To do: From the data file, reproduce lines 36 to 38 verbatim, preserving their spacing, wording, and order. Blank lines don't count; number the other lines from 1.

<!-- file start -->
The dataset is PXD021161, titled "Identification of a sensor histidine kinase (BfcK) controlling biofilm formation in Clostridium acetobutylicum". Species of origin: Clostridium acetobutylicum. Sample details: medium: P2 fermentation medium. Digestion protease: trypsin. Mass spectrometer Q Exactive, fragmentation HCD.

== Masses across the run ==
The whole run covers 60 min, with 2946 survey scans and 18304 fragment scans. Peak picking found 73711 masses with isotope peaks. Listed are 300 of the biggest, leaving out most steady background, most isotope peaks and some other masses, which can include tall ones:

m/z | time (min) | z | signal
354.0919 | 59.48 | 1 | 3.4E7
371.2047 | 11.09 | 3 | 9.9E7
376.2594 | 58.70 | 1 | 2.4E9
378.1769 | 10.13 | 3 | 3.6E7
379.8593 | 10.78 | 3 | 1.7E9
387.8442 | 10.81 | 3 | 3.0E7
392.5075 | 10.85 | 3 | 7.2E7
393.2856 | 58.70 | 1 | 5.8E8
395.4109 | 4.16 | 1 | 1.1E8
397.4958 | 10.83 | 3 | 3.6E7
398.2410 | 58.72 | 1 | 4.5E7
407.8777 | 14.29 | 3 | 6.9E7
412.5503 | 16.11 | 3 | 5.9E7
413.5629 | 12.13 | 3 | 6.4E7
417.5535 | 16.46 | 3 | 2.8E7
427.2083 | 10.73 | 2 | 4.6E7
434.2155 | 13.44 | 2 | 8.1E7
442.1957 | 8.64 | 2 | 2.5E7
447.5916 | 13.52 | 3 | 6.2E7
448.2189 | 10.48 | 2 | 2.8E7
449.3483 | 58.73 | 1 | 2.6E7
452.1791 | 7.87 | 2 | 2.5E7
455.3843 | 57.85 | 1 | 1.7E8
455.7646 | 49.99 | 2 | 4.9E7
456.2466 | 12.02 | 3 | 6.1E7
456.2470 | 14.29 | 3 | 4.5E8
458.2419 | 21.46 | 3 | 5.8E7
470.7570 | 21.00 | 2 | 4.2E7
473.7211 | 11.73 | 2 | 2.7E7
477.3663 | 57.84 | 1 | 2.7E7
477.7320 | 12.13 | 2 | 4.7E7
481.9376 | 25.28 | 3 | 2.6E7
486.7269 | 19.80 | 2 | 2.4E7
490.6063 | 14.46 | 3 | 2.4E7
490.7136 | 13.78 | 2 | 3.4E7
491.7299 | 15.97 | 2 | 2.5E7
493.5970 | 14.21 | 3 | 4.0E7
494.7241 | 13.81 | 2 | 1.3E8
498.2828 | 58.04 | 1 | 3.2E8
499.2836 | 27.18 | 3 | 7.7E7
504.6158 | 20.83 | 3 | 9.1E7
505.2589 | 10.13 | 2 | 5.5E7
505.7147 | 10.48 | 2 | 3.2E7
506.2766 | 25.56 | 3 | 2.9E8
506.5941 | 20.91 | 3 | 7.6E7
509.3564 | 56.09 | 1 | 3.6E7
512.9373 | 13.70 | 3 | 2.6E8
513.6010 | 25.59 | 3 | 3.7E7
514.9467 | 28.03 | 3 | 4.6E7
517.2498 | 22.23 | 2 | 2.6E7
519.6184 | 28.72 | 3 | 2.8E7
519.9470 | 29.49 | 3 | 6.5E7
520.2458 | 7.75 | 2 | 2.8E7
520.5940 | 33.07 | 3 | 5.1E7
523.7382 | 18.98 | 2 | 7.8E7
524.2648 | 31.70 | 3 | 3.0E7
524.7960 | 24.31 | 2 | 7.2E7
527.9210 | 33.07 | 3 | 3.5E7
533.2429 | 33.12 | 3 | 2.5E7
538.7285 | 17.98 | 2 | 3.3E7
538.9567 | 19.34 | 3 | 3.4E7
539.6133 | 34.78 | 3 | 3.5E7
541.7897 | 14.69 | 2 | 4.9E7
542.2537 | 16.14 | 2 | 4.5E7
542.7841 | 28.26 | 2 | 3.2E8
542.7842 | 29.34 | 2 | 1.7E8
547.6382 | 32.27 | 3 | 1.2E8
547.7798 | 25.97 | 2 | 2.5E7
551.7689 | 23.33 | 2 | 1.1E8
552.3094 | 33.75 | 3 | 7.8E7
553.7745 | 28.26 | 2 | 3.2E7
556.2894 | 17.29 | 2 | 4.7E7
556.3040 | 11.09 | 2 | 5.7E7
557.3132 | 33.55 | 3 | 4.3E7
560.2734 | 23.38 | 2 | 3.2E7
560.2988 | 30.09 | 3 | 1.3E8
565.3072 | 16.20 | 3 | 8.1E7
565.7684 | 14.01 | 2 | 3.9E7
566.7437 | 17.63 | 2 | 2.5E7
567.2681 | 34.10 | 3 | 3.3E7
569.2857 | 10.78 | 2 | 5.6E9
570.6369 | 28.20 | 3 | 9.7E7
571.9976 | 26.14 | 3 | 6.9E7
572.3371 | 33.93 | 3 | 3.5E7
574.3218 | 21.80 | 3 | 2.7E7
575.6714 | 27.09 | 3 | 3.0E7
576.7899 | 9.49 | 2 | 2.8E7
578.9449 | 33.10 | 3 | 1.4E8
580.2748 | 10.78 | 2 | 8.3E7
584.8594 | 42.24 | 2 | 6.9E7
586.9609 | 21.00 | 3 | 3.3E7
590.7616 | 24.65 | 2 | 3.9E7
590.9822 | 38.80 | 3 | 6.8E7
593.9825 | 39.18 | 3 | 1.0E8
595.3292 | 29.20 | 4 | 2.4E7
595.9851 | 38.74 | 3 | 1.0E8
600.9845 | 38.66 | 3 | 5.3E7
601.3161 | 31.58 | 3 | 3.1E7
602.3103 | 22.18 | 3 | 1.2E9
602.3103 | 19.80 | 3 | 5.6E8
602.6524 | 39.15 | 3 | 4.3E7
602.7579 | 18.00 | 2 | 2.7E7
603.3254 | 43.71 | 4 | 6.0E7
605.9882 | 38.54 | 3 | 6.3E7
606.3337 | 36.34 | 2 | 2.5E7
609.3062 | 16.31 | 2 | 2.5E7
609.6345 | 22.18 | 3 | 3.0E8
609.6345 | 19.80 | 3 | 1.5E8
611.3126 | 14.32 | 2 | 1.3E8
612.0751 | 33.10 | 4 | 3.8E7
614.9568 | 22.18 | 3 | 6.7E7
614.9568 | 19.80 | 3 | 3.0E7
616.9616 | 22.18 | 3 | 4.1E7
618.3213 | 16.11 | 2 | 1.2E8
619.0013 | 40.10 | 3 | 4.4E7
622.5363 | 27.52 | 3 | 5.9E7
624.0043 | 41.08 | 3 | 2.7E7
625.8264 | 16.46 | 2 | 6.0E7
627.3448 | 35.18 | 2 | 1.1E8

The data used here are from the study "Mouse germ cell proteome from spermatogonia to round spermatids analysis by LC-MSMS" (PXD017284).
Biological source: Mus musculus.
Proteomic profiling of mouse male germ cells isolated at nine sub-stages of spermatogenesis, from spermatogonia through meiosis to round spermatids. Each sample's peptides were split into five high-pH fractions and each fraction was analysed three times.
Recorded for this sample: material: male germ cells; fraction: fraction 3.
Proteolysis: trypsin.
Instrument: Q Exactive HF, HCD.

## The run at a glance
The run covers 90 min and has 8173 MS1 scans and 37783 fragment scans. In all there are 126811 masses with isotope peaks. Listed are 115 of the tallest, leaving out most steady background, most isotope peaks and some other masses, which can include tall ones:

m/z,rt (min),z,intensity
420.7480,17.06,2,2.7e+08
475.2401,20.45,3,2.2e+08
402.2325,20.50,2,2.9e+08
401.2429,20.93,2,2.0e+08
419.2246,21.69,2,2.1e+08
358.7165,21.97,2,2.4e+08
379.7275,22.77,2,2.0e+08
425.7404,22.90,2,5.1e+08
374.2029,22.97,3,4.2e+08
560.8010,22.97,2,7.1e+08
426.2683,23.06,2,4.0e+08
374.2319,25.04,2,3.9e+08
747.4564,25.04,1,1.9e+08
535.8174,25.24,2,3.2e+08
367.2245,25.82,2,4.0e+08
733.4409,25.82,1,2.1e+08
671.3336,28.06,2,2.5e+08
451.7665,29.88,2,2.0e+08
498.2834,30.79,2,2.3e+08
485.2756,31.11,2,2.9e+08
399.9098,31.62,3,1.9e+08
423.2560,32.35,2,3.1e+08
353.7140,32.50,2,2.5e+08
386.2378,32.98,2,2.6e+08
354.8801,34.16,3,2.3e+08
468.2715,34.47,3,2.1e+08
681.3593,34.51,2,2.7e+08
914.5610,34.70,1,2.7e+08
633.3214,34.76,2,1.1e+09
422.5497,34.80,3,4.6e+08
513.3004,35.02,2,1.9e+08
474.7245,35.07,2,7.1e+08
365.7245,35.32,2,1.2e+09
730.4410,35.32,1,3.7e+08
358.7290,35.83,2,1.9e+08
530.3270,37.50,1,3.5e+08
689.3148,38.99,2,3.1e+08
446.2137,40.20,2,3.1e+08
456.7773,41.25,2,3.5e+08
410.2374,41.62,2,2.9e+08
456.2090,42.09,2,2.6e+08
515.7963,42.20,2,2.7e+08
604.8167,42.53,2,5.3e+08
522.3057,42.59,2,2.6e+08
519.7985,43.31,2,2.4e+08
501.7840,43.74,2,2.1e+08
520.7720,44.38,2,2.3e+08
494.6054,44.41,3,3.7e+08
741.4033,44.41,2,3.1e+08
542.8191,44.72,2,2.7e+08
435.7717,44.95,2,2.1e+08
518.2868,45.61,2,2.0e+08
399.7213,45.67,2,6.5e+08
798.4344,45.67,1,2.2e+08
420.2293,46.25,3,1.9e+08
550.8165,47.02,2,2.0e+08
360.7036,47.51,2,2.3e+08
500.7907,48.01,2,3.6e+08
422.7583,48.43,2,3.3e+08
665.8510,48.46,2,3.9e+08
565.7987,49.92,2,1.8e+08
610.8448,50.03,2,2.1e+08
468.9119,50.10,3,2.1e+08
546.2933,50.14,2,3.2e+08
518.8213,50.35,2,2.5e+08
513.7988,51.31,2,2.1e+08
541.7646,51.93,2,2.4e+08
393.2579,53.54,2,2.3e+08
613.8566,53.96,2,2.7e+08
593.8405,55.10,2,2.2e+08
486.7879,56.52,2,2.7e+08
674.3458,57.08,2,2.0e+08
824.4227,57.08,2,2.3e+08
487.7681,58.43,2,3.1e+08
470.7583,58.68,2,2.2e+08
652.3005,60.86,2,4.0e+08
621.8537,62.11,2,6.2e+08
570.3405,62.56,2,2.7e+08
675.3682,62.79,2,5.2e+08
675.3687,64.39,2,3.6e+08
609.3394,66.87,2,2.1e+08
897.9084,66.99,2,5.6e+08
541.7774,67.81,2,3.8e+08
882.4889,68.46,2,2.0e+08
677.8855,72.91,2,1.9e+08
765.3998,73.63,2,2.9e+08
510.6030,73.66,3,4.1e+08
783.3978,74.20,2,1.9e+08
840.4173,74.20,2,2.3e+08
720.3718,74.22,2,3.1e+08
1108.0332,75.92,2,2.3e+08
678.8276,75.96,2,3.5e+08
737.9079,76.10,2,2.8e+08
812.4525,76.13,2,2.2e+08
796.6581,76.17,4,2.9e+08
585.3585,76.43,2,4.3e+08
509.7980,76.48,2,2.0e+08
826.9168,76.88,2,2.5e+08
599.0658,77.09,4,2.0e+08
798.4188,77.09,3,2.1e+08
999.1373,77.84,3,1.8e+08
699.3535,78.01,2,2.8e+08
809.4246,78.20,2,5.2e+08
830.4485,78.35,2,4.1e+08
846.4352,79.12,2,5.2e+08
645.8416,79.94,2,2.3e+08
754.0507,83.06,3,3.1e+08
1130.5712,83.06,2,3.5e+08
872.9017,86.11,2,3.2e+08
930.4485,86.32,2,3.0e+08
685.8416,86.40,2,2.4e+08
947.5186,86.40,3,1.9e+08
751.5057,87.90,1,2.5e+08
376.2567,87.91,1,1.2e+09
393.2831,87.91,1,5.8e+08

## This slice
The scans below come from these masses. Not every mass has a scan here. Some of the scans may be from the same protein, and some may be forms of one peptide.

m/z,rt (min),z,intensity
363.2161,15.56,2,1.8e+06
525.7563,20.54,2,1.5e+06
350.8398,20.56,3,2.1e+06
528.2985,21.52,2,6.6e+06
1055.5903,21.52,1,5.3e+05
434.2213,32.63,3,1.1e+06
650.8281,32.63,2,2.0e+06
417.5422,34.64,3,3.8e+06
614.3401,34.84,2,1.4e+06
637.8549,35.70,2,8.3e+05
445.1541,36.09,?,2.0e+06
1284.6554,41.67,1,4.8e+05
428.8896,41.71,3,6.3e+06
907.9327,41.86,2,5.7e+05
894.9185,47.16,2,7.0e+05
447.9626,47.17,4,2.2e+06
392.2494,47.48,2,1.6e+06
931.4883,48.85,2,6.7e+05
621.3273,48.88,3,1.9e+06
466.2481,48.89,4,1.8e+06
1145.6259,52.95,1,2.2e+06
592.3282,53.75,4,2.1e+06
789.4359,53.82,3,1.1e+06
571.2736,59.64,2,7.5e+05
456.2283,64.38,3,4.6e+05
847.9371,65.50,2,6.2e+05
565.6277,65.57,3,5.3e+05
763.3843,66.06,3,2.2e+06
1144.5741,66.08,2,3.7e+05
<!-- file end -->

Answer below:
481.9376 | 25.28 | 3 | 2.6E7
486.7269 | 19.80 | 2 | 2.4E7
490.6063 | 14.46 | 3 | 2.4E7